The paper says the government now concentrates on building physical infrastructure, like roads, to secure quick wins in elections. The traditional donors want to see social development. China is indifferent, they argue.
Government likes physical infrastructure for quick wins in elections
Non-traditional donors, especially China are negotiating with
government for funding informally and less transparently, leaving room for manoeuvring
and corruption, a research paper has said.
The paper, published by the Southern Voice, a network of think tanks
from Africa, Asia and Latin America, says this can be seen from the
continuation of State House to use informal structures while negotiating with
Titled The Political Economy of Development Effectiveness in Uganda,
2019 the paper is written by researchers Dr Ibrahim Kasirye and Job Lakal, both
based at the Economic Policy Research Centre at Makerere University.
Traditionally, the paper says, Uganda got its funding from The Organisation for
Economic Co-operation and Development (OECD), the rich countries from the
west like those in the European Union. They supported budget and demanded for
This has significantly dropped as the countries disagree with government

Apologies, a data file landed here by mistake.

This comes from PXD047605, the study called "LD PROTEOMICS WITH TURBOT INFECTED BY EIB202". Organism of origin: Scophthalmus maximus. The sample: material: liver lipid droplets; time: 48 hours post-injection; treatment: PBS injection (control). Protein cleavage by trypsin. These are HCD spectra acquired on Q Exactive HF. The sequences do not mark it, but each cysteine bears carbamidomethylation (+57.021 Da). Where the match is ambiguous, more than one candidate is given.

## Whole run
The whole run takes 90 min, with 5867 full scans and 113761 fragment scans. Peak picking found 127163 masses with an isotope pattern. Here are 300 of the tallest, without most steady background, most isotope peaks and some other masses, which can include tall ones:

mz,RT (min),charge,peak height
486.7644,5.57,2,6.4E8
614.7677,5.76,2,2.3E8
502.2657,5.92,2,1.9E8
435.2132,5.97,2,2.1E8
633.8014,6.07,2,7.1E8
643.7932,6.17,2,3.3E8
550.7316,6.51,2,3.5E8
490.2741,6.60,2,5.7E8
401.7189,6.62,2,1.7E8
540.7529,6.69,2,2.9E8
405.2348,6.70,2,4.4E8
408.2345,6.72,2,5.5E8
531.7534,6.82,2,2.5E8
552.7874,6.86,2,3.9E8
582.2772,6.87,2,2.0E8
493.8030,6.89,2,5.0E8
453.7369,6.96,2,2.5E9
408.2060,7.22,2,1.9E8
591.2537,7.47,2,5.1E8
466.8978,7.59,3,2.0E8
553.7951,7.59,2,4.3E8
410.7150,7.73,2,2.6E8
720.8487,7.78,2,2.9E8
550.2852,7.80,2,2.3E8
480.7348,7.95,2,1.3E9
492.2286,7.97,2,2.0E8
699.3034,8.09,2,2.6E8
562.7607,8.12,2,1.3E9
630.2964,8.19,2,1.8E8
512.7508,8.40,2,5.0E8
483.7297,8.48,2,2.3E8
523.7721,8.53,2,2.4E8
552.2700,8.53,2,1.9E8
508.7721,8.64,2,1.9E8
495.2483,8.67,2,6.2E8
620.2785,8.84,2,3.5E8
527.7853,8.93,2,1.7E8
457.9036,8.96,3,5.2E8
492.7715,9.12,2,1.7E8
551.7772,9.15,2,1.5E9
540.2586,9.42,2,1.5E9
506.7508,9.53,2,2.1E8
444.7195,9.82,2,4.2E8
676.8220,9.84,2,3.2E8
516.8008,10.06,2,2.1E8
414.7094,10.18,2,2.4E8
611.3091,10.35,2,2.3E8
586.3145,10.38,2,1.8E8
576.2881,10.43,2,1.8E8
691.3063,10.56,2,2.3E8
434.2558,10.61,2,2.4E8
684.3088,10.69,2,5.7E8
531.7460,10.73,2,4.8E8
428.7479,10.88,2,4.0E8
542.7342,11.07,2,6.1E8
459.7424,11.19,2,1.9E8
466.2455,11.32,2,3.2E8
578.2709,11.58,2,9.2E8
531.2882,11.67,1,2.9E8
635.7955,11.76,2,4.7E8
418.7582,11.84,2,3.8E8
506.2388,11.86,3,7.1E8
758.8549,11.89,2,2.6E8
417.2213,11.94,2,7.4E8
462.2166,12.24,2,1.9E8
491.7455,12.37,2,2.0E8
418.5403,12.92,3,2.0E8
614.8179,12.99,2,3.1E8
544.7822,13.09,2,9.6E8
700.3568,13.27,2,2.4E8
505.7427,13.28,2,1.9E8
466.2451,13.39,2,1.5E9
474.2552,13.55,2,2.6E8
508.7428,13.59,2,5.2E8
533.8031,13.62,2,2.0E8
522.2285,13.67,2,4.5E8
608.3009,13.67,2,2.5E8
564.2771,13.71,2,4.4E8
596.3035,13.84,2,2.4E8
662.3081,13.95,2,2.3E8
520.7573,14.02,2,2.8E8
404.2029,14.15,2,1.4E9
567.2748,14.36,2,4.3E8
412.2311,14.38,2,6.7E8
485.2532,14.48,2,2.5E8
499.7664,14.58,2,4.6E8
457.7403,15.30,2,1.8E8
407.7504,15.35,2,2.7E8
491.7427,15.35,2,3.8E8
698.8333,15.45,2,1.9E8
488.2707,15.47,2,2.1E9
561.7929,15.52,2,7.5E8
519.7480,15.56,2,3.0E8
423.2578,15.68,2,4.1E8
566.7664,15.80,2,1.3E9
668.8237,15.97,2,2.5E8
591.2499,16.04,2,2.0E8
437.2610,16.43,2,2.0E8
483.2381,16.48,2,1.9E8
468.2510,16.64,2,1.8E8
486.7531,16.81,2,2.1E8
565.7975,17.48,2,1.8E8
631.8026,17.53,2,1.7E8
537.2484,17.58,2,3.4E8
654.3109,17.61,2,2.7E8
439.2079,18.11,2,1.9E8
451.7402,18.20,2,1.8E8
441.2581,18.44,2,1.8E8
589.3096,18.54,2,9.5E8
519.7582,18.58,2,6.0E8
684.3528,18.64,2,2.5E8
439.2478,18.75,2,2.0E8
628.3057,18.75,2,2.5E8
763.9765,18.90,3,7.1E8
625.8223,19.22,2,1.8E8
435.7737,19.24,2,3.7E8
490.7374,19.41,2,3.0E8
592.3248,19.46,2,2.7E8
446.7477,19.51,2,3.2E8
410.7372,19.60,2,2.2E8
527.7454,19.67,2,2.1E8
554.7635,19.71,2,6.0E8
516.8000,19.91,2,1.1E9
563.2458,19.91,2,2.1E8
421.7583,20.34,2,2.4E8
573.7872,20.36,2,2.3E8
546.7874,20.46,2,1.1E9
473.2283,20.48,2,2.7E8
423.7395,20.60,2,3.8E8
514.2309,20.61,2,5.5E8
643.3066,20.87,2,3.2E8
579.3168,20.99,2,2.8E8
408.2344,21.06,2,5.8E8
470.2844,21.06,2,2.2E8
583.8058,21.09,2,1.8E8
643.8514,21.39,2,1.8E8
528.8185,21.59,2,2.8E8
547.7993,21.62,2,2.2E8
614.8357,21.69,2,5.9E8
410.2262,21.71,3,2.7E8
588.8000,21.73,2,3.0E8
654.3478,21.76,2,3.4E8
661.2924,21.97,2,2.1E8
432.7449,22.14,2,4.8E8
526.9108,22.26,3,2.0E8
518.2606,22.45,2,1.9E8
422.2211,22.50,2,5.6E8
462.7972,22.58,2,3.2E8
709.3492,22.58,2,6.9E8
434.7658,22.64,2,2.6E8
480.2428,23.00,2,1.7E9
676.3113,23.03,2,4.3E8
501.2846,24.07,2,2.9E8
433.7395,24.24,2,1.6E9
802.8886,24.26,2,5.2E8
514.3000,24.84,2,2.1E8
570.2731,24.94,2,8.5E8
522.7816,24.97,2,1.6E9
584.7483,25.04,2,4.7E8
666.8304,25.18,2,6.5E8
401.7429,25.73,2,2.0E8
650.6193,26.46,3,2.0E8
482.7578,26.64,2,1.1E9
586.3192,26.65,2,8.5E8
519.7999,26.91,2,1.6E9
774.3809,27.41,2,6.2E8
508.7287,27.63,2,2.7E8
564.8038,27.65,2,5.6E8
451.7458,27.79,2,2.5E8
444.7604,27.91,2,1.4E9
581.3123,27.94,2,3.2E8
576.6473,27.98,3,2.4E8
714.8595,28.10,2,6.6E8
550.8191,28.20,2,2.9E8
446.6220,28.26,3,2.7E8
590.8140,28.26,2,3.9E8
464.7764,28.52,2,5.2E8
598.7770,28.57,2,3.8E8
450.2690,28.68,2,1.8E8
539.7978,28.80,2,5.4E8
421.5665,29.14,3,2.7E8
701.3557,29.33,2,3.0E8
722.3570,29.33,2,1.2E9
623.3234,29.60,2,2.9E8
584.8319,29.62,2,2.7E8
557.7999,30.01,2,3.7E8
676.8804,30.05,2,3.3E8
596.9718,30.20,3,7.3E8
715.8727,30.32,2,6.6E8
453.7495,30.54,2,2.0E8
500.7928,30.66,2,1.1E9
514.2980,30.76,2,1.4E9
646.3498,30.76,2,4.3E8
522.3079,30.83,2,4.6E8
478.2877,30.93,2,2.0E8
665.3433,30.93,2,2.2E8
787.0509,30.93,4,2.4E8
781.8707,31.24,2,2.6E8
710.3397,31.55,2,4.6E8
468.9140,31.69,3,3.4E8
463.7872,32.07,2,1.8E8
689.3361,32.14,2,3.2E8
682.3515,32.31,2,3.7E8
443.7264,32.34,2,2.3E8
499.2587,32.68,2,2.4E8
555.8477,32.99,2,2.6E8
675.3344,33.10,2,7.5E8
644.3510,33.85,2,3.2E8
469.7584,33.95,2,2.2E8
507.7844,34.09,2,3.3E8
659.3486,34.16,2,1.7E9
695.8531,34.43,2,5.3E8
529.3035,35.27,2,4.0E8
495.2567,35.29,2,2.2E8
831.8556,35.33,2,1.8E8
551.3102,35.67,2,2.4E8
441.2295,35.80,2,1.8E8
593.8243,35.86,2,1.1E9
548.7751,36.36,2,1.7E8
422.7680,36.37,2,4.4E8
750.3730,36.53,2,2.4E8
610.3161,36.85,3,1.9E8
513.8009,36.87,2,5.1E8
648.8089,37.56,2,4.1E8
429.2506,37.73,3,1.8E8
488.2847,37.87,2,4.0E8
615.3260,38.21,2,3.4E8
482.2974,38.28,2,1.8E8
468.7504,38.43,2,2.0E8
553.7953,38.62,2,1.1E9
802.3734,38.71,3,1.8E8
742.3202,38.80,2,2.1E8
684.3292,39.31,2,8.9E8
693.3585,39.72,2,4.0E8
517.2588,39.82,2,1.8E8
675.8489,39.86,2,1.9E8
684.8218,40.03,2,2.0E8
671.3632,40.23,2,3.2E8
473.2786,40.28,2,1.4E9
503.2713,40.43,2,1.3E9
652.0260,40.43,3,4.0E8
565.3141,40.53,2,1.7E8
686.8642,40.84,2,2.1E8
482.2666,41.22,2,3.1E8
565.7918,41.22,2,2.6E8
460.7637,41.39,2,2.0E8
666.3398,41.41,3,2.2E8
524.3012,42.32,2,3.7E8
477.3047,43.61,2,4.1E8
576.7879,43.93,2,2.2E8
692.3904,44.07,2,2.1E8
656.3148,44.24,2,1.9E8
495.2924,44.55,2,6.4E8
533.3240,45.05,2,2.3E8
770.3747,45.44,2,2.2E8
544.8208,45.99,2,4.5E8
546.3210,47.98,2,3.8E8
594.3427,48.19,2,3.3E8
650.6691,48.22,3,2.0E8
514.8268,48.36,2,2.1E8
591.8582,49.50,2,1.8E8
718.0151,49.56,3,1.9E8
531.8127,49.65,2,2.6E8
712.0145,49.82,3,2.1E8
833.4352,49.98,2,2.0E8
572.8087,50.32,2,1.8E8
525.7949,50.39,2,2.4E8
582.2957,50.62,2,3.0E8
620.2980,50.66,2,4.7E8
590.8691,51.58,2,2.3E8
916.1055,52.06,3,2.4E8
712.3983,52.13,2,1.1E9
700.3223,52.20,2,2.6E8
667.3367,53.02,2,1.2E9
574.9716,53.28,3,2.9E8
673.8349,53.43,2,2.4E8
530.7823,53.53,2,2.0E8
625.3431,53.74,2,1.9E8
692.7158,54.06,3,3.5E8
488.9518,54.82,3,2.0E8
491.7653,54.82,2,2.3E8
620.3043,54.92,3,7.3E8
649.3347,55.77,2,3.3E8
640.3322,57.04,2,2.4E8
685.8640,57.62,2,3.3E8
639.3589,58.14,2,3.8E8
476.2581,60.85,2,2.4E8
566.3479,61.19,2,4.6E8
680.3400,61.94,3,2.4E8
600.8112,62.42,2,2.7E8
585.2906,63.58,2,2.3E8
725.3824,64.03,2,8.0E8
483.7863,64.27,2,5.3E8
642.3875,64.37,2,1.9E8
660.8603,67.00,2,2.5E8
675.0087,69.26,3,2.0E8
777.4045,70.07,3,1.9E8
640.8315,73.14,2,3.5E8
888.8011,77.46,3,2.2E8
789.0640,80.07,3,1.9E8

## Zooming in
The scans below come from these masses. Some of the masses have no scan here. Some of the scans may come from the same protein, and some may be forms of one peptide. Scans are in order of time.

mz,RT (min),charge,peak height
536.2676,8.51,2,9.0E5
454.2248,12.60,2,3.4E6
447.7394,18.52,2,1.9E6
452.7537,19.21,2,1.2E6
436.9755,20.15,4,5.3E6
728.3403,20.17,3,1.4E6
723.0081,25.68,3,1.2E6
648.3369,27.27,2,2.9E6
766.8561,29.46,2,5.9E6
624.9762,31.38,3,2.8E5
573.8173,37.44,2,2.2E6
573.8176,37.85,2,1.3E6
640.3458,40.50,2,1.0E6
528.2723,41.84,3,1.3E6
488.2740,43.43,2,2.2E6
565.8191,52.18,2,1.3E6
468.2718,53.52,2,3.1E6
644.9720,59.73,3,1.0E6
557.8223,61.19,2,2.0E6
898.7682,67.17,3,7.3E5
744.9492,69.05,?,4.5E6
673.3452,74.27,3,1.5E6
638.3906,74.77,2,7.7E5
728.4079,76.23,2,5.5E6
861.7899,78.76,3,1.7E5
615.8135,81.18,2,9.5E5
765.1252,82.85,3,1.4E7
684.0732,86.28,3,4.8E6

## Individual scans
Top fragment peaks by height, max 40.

on issues like punishing the corrupt, human rights and the mode of development.
The paper says the government in power now concentrates on building
physical infrastructure, like roads, to secure quick wins in elections. The
traditional donors want to see social development. China is indifferent, they
The researchers who looked at the data from 2000 to 2018 show that
whenever a corruption scandal or human rights abuse happened in Uganda, the
traditional donors cut budget support – the case in point being after the 2006
elections where opposition politicians were battered.
Also, after 2012 when a scandal in Office of the Prime Minister showed
that billions of shillings had been swindled by staff.
The paper says that the increasing focus on domestic resource mobilisation is
linked to the government of Uganda’s acknowledgement of traditional donors’
unwillingness to support its current major development priority, productive
This means that the country has had to look both inward and to China for
other ways of financing such infrastructure, the researchers say.
Total grants and loans to Uganda was 4.8% of the GDP in the financial
year 2015-2016 compared to 10.3% in the financial year 2004-2005, a fall that
shows the west moving away from supporting Uganda’s budget.
On the other hand, China’s total spending on road and energy infrastructure in
Uganda from 2006 to 2010 was $149 million.
From 2011 to 2016, China’s total spending in Uganda on the same was over
$1 billion. This has also seen Uganda's debt skyrocket to 38% of
GDP in 2017. Interest payments on these debts now take the biggest chunk of the
budget at 10%.